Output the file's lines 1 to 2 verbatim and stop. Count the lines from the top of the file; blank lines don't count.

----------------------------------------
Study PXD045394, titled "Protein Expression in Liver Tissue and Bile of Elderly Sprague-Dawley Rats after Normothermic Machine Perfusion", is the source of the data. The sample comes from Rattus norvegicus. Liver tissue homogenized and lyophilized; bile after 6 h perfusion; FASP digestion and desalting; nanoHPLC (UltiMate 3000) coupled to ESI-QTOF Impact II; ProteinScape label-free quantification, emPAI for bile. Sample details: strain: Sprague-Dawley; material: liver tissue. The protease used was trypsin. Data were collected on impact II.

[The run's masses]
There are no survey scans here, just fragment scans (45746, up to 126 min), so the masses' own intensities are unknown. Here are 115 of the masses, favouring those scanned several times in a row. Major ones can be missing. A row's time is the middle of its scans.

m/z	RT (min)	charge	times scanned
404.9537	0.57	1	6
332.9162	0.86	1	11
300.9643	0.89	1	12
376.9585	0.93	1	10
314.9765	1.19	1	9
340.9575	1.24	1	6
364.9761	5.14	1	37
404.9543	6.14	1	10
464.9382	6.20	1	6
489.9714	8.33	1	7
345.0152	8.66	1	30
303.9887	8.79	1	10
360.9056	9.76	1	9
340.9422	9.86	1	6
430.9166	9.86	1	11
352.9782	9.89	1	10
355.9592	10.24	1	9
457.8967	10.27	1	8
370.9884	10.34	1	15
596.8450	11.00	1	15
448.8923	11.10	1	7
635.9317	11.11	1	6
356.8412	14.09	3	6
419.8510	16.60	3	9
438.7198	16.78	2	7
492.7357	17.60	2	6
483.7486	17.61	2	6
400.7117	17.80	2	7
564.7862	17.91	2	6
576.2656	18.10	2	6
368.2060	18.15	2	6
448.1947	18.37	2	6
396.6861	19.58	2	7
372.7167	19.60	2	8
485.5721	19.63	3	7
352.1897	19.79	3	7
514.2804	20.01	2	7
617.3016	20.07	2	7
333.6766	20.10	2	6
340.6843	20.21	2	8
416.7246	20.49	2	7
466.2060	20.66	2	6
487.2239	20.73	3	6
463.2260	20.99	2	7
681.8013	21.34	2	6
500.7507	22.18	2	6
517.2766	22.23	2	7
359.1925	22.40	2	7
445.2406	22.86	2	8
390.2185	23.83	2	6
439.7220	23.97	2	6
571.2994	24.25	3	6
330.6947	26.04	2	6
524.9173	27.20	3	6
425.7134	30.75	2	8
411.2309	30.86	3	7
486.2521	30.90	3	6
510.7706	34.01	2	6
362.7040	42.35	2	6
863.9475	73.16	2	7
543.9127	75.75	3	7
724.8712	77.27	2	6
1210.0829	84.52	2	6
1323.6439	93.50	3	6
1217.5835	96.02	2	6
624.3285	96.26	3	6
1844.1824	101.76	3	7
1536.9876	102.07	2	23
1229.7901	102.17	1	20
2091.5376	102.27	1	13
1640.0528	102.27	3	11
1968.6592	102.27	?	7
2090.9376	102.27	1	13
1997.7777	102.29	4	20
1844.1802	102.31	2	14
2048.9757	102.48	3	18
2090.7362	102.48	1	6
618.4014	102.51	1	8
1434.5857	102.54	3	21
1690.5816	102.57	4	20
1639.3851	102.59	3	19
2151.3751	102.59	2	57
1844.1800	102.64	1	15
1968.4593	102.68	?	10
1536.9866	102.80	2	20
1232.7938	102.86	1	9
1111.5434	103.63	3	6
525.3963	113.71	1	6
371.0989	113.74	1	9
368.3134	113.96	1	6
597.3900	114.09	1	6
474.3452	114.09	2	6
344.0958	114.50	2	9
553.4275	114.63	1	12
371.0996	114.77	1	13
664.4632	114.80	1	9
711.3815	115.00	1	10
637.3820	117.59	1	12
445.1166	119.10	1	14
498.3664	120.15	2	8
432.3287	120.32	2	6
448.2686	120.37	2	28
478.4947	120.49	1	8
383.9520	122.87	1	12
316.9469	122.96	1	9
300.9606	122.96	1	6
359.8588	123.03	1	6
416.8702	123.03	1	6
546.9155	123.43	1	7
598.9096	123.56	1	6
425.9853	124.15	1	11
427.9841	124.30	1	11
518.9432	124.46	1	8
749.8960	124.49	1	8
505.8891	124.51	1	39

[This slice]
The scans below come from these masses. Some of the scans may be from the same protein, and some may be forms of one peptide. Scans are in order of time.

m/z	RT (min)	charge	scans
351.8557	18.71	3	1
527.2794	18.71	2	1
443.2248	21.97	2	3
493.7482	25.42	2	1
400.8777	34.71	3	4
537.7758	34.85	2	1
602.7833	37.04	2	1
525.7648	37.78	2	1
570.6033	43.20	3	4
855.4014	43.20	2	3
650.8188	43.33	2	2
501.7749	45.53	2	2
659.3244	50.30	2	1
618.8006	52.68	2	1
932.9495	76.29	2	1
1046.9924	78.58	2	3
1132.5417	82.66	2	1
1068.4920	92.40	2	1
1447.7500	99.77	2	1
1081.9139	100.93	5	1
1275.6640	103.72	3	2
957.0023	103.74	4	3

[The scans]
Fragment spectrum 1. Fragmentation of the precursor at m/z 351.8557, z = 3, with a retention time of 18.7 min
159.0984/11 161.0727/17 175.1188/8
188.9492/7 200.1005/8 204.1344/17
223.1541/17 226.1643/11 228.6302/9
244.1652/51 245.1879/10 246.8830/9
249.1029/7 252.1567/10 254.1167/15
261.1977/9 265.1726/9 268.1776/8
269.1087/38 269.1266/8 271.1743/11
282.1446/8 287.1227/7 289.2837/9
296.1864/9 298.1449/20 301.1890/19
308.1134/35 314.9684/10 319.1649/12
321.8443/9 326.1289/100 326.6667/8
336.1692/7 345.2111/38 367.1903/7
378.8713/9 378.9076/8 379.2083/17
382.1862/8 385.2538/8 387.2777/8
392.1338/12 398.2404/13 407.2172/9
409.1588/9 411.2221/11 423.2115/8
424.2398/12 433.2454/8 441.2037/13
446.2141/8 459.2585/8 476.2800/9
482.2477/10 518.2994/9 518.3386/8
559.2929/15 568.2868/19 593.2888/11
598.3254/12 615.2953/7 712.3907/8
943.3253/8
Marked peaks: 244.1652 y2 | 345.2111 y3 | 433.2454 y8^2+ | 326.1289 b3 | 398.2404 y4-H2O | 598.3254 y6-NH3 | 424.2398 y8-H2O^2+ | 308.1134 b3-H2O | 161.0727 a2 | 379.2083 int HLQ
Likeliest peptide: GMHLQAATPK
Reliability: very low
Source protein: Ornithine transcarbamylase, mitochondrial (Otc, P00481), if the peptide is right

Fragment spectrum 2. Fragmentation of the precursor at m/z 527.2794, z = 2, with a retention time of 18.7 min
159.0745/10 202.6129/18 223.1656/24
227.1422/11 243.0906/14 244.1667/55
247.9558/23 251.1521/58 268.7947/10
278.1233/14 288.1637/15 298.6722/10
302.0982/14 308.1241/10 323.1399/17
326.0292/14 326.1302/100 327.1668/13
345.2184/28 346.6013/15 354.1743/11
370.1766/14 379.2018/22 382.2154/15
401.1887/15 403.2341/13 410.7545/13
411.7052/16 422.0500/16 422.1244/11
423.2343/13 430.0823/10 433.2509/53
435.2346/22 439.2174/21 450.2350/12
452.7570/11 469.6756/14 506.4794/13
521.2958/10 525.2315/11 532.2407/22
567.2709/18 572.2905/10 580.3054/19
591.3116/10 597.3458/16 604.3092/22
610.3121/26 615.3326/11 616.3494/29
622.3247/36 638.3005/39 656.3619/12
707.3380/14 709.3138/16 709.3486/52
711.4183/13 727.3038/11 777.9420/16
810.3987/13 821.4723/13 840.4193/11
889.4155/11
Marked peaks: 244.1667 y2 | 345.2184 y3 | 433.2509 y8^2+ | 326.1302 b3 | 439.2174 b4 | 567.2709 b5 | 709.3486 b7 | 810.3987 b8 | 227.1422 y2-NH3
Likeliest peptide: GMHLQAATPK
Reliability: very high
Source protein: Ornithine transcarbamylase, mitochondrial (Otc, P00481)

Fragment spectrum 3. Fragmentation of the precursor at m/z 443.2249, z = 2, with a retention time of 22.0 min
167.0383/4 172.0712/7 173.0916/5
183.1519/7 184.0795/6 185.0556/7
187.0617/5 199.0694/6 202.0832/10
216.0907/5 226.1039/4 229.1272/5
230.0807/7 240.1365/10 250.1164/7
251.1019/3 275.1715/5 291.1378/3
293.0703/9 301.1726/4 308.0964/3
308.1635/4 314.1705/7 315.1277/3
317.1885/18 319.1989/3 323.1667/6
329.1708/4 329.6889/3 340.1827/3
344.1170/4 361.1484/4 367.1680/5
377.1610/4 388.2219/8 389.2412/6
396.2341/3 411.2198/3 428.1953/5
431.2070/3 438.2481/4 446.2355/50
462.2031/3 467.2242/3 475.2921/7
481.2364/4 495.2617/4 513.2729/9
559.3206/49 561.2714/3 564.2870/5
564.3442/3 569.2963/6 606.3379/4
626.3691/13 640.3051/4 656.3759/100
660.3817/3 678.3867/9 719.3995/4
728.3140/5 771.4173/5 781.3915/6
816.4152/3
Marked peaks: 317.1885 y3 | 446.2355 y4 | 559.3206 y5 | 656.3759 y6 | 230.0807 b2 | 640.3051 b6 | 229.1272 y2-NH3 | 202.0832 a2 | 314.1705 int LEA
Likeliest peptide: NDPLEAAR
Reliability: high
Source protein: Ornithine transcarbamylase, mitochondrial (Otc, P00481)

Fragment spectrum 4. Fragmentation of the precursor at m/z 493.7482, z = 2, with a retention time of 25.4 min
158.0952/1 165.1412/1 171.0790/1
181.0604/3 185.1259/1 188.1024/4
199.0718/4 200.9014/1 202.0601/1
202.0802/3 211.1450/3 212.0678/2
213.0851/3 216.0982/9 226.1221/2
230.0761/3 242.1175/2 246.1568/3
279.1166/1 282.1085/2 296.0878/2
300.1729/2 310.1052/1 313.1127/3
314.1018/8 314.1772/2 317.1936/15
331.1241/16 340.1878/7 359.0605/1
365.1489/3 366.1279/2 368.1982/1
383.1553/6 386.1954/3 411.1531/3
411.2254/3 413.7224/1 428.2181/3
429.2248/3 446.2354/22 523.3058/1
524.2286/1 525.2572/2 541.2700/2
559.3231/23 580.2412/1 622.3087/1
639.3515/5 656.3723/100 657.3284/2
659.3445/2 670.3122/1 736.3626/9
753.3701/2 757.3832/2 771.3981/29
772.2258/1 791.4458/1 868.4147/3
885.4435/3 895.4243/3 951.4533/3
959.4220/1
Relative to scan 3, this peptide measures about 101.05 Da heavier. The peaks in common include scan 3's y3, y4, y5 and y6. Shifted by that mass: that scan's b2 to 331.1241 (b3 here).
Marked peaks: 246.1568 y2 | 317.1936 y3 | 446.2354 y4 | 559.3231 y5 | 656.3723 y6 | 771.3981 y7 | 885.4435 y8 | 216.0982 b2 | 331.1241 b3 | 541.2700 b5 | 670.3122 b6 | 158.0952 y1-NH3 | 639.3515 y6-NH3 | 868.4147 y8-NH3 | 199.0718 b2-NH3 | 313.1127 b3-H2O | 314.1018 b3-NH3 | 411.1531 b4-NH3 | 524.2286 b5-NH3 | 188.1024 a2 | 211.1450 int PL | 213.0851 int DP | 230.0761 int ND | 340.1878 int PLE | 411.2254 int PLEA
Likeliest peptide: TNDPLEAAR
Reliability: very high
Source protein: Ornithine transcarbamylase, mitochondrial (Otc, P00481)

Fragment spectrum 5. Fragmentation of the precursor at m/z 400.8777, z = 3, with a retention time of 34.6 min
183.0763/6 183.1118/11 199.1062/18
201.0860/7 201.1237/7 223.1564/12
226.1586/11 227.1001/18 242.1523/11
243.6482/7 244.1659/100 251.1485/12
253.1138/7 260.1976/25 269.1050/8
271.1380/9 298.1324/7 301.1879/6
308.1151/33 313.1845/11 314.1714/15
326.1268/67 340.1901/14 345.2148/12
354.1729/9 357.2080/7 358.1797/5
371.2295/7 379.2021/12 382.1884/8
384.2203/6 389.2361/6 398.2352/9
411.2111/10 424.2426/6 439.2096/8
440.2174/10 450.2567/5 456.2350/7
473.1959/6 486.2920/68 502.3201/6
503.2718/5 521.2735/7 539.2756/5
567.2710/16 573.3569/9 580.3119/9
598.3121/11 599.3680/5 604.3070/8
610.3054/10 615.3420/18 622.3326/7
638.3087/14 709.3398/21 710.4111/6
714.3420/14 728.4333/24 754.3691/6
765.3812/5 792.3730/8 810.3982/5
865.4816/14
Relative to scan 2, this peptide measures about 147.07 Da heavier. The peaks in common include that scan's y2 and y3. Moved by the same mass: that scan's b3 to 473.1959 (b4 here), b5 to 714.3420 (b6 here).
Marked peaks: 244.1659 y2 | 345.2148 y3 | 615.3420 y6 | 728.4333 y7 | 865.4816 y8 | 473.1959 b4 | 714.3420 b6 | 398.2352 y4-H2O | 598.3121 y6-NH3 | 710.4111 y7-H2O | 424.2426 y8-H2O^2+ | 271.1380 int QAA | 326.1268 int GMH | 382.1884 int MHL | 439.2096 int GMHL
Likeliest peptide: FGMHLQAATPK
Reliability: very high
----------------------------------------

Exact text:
Study PXD045394, titled "Protein Expression in Liver Tissue and Bile of Elderly Sprague-Dawley Rats after Normothermic Machine Perfusion", is the source of the data. The sample comes from Rattus norvegicus. Liver tissue homogenized and lyophilized; bile after 6 h perfusion; FASP digestion and desalting; nanoHPLC (UltiMate 3000) coupled to ESI-QTOF Impact II; ProteinScape label-free quantification, emPAI for bile. Sample details: strain: Sprague-Dawley; material: liver tissue. The protease used was trypsin. Data were collected on impact II.

[The run's masses]